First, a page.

Estimated read time: 7-8 minutes
THE most influential person in fashion right now isn't Vogue's Anna Wintour, Chanel's Karl Lagerfeld, or even pop star-turned-designer Gwen Stefani. She's an unknown stylist from Los Angeles who has legions of New York City fashionistas unknowingly emulating her look: a deep perma-tan on a skinny frame, long, blown-out hair, oversized sunglasses, and a slouchy, gargantuan it-bag cavalierly cradled in the crook of an elbow.
Meet Rachel Zoe, progenitor of the ubiquitous celebrity magazine, "oh, I-just-tossed-this-together-for-my-paparazzi-chronicled-Starbucks-run" look of the moment.
As stylist to Nicole Richie and Lindsay Lohan, the 33-year-old Zoe (pronounced "Zo") transformed her charges from chunky, Ugg-wearing fashion disasters to tabloid "style icons," influencing hordes of New York style mavens in the process. Her style is so ubiquitous that celeb magazine editors have started calling it "The Rachel."
"I love it! I think it's amazing!" says Zoe of her East Coast imitators, who are actually channeling a third-generation version of Zoe's look through acolytes Lohan and Richie.
"It think it's incredible," she continues, in her Valley-Girl cadence. "Every girl, from 8 years old to 30 years old, is dressing like them. I see them in airports and malls around the country."
She pauses. "It's weird," she admits. "It's weird."
Amy Astley, editor-in-chief of Teen Vogue, agrees - especially when it comes to the denizens of downtown New York.
"It's really surprising to see the East Village and Williamsburg hipsters dressing like Nicole Richie," Astley says. "Celebrity's been reigning for a really long time, and I think it's the ubiquity of Us Weekly, but I'm sure there will be a backlash. For super-hipsters, it's not that cool to take fashion images from Lindsay Lohan."
Zoe politely disagrees.
"God, here's a perfect example: I was just in Europe," she says. "Literally, I was with Lindsay, and the chicest women in Europe were like, 'Where did that dress come from? Where does Nicole get her hair cut?' It has gone around the world."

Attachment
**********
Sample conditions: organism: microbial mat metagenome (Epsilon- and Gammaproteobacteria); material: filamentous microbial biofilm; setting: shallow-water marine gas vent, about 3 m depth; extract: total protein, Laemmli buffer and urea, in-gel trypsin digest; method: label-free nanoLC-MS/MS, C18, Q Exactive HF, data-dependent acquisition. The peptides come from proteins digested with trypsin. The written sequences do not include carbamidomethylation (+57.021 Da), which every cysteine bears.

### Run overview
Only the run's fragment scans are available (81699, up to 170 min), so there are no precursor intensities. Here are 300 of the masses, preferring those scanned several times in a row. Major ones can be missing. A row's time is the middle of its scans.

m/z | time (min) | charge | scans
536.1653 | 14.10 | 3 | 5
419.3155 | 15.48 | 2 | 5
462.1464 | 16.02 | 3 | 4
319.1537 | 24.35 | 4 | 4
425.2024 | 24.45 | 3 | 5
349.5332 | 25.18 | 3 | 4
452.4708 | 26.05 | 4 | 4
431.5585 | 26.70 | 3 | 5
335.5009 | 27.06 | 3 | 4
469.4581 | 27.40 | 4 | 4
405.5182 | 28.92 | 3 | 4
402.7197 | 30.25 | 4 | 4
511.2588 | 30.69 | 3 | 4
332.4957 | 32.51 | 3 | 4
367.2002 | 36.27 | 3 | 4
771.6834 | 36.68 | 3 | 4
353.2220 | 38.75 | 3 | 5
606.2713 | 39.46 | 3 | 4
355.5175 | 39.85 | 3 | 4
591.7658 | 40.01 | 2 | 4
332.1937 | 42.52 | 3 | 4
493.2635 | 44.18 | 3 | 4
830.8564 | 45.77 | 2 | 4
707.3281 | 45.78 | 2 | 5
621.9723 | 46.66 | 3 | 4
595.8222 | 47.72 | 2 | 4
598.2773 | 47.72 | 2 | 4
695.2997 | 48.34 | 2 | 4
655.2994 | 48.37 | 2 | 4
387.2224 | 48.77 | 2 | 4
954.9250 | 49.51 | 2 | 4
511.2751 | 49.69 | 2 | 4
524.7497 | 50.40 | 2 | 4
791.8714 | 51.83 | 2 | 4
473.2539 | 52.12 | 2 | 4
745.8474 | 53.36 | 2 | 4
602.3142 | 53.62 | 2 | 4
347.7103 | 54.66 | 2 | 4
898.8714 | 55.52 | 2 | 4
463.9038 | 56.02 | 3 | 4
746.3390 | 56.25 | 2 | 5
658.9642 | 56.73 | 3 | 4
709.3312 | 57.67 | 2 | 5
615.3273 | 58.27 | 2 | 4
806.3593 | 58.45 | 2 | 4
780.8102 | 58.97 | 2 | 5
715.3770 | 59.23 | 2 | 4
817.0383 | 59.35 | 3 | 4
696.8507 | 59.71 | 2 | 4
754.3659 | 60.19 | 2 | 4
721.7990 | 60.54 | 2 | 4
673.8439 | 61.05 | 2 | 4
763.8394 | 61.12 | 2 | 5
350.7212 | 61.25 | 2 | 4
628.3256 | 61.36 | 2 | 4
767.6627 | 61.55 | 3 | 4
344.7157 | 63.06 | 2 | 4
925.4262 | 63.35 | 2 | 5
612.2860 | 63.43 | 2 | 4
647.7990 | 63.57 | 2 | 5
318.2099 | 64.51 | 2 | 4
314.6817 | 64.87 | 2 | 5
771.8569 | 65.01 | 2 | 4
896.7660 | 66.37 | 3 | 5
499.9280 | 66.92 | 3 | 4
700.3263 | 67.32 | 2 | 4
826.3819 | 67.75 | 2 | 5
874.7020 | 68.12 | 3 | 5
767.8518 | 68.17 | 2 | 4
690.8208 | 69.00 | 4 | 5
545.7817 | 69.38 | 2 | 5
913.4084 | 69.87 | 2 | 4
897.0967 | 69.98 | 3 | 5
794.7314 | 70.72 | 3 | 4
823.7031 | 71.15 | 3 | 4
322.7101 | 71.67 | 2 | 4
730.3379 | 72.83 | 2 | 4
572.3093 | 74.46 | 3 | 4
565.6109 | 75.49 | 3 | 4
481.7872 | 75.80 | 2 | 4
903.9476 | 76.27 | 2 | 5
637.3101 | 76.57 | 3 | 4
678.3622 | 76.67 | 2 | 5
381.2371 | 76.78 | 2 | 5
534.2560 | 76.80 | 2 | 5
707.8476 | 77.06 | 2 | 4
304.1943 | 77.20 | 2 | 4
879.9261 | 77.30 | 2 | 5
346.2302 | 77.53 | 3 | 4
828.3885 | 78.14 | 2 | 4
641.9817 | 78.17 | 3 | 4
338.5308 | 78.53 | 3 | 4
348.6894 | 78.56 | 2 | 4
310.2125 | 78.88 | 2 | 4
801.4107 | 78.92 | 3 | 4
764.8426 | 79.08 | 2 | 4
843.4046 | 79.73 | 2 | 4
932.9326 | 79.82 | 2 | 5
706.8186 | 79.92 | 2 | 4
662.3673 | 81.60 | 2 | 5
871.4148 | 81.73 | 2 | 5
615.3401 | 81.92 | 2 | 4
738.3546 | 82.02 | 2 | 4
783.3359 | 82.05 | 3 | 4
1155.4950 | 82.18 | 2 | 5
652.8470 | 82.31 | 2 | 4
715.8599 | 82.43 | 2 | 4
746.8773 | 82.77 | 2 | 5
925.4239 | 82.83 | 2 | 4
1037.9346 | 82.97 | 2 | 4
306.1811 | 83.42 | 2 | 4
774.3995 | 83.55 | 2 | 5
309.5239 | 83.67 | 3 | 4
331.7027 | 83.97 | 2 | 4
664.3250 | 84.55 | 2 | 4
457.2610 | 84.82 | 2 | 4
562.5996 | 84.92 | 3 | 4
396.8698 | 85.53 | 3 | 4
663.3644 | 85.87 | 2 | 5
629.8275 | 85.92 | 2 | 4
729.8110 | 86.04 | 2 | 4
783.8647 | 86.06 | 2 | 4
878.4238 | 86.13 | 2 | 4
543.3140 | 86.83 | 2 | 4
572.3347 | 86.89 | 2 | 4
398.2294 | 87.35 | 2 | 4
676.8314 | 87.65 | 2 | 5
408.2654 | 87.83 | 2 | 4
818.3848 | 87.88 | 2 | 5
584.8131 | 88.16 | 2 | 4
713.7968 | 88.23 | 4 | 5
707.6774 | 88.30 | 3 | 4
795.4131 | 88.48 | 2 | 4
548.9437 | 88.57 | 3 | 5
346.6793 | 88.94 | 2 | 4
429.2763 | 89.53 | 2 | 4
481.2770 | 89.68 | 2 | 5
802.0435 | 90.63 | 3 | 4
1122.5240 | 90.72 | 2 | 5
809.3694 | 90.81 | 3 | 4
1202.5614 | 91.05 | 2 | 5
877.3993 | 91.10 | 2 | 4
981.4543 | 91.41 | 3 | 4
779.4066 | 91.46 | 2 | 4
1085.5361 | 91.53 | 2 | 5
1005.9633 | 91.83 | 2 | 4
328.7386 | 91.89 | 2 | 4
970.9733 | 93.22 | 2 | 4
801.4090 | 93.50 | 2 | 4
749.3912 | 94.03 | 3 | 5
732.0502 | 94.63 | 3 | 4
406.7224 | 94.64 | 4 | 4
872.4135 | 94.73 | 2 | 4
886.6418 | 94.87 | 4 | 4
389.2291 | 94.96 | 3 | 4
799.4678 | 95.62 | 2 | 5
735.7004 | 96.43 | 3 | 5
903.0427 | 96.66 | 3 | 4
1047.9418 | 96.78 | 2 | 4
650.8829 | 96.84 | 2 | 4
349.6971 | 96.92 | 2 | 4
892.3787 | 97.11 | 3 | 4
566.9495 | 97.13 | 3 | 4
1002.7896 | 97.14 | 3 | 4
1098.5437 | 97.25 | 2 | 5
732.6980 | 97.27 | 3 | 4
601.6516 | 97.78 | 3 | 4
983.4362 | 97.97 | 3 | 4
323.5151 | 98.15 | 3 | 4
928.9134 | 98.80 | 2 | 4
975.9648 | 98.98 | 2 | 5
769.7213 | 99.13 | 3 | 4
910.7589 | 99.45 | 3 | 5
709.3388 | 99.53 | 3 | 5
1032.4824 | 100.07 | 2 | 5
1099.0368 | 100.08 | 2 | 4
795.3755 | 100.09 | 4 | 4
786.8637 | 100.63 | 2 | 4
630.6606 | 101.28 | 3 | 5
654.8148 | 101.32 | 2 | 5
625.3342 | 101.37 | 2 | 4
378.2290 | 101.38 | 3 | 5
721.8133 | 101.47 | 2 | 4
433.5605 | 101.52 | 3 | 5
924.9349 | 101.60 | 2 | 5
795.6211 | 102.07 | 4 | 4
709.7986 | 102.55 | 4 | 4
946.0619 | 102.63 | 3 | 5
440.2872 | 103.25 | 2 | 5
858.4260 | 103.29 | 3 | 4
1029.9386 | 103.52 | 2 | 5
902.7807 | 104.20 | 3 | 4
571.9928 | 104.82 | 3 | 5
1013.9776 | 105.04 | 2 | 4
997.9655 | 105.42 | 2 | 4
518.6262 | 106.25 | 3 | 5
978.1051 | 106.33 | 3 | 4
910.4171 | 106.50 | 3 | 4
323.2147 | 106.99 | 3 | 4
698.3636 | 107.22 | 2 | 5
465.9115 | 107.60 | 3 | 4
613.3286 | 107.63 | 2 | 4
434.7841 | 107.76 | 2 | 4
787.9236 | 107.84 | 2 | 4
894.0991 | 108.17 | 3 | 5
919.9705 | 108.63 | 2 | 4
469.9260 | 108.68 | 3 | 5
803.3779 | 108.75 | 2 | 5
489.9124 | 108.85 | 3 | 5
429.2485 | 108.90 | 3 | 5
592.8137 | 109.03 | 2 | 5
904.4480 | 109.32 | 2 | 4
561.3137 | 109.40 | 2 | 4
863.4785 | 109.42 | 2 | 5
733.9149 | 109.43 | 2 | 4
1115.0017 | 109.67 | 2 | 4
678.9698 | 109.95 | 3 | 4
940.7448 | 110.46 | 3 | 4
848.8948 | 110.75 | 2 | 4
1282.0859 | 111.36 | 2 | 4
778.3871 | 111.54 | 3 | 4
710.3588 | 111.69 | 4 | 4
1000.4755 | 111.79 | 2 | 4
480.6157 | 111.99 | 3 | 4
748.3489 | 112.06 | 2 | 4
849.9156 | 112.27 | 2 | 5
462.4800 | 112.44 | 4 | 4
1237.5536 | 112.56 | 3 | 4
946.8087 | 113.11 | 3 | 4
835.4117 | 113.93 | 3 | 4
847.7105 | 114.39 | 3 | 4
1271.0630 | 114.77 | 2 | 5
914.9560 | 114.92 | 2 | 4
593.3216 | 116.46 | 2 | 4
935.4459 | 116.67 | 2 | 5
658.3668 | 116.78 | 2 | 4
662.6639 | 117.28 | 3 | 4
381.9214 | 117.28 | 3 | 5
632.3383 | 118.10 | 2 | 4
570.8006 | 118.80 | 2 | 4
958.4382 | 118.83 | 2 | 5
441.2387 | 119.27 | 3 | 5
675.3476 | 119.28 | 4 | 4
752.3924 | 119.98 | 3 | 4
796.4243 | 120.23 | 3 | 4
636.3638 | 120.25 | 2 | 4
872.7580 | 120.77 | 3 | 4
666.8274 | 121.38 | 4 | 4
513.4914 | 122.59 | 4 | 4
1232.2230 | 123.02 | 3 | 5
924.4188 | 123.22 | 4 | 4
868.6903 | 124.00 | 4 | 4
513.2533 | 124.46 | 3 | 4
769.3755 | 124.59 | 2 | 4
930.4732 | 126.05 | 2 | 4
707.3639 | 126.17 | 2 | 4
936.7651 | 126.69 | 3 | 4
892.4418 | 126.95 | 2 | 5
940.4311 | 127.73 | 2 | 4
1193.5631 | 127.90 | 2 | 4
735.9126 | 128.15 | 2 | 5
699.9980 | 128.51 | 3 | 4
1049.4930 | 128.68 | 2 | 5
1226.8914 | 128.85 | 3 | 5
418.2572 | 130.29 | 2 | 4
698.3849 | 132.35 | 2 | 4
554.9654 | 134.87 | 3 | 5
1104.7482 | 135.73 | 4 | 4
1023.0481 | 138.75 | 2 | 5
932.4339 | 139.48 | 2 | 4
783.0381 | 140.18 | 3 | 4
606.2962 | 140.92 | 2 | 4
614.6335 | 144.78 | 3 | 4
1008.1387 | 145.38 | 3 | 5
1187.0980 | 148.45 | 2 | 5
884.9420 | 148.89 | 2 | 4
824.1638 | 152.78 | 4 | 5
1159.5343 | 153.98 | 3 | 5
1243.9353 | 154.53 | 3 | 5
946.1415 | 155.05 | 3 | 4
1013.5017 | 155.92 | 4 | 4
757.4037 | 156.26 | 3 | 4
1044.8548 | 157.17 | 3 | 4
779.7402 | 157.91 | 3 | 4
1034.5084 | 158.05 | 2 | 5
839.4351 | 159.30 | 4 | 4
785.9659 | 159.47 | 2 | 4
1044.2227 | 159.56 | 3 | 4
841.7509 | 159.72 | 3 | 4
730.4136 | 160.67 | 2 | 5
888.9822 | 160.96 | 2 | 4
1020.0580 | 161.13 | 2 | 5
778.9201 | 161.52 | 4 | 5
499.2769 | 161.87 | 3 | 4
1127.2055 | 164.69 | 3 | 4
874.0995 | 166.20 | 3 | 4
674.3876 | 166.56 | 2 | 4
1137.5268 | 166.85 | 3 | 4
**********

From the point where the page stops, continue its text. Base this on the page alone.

Zoe, who was raised in New Jersey and says she has always been "obsessed" with fashion, got her start at YM right after college - accidentally, she says. "I got the job through a friend of a friend, and worked my butt off. I did styling, market research, fashion stories, covers." She quit in 1997; "I needed more," she says.
She began working as a freelance celeb stylist for the likes of Britney Spears, the Backstreet Boys and Vanessa Carlton - hardly fashion icons. She decided to move to L.A. to cut back on her commute and make herself more available to her celebrity clientele.
And then, a year and a half ago, reality star Nicole Richie - mocked for her ratty extensions and penchant for pink Uggs - hired Zoe to class up her image.
"Nicole showed up to meet me in an airport once wearing a sweatsuit, with a leopard-print neck pillow tied around her neck, an 'I Love L.A.' cap, and her hair in pigtails," says Zoe, laughing. "I think she was doing it to torture me."
It's a measure of Zoe's talent that Richie's transformation landed her on the cover of this month's Teen Vogue.
Still, industry insiders find it odd that such a distinctly West Coast, mainstream, celebrity-driven look - which can be sourced in the back pages of downmarket tabloids - has reverberated so strongly in New York, which typically generates trends.
"These girls want to be Lindsay Lohan, and it's very depressing for a fashion editor," says Elle's Nina Garcia, who is also a judge on "Project Runway" and considers Zoe "a dear friend."
"I have noticed on the streets of New York a predominance of oversized glasses, lots of accessories, vintage dresses, cowboy boots - when fashion is actually getting chic and glamorous," she says. "But people want to dress like Jessica Simpson."
And that, tragicomically, includes the junior staffers at Us Weekly itself.
"The poor assistants here are going to flea markets and garage sales to emulate [Nicole and Lindsay]," says Hayley Hill, fashion director at the New York-based tabloid.
Zoe's had such an impact that, despite her relative anonymity, she's just been hired by The Gap to promote their line of bras, and will make promotional appearances in New York during Fashion Week.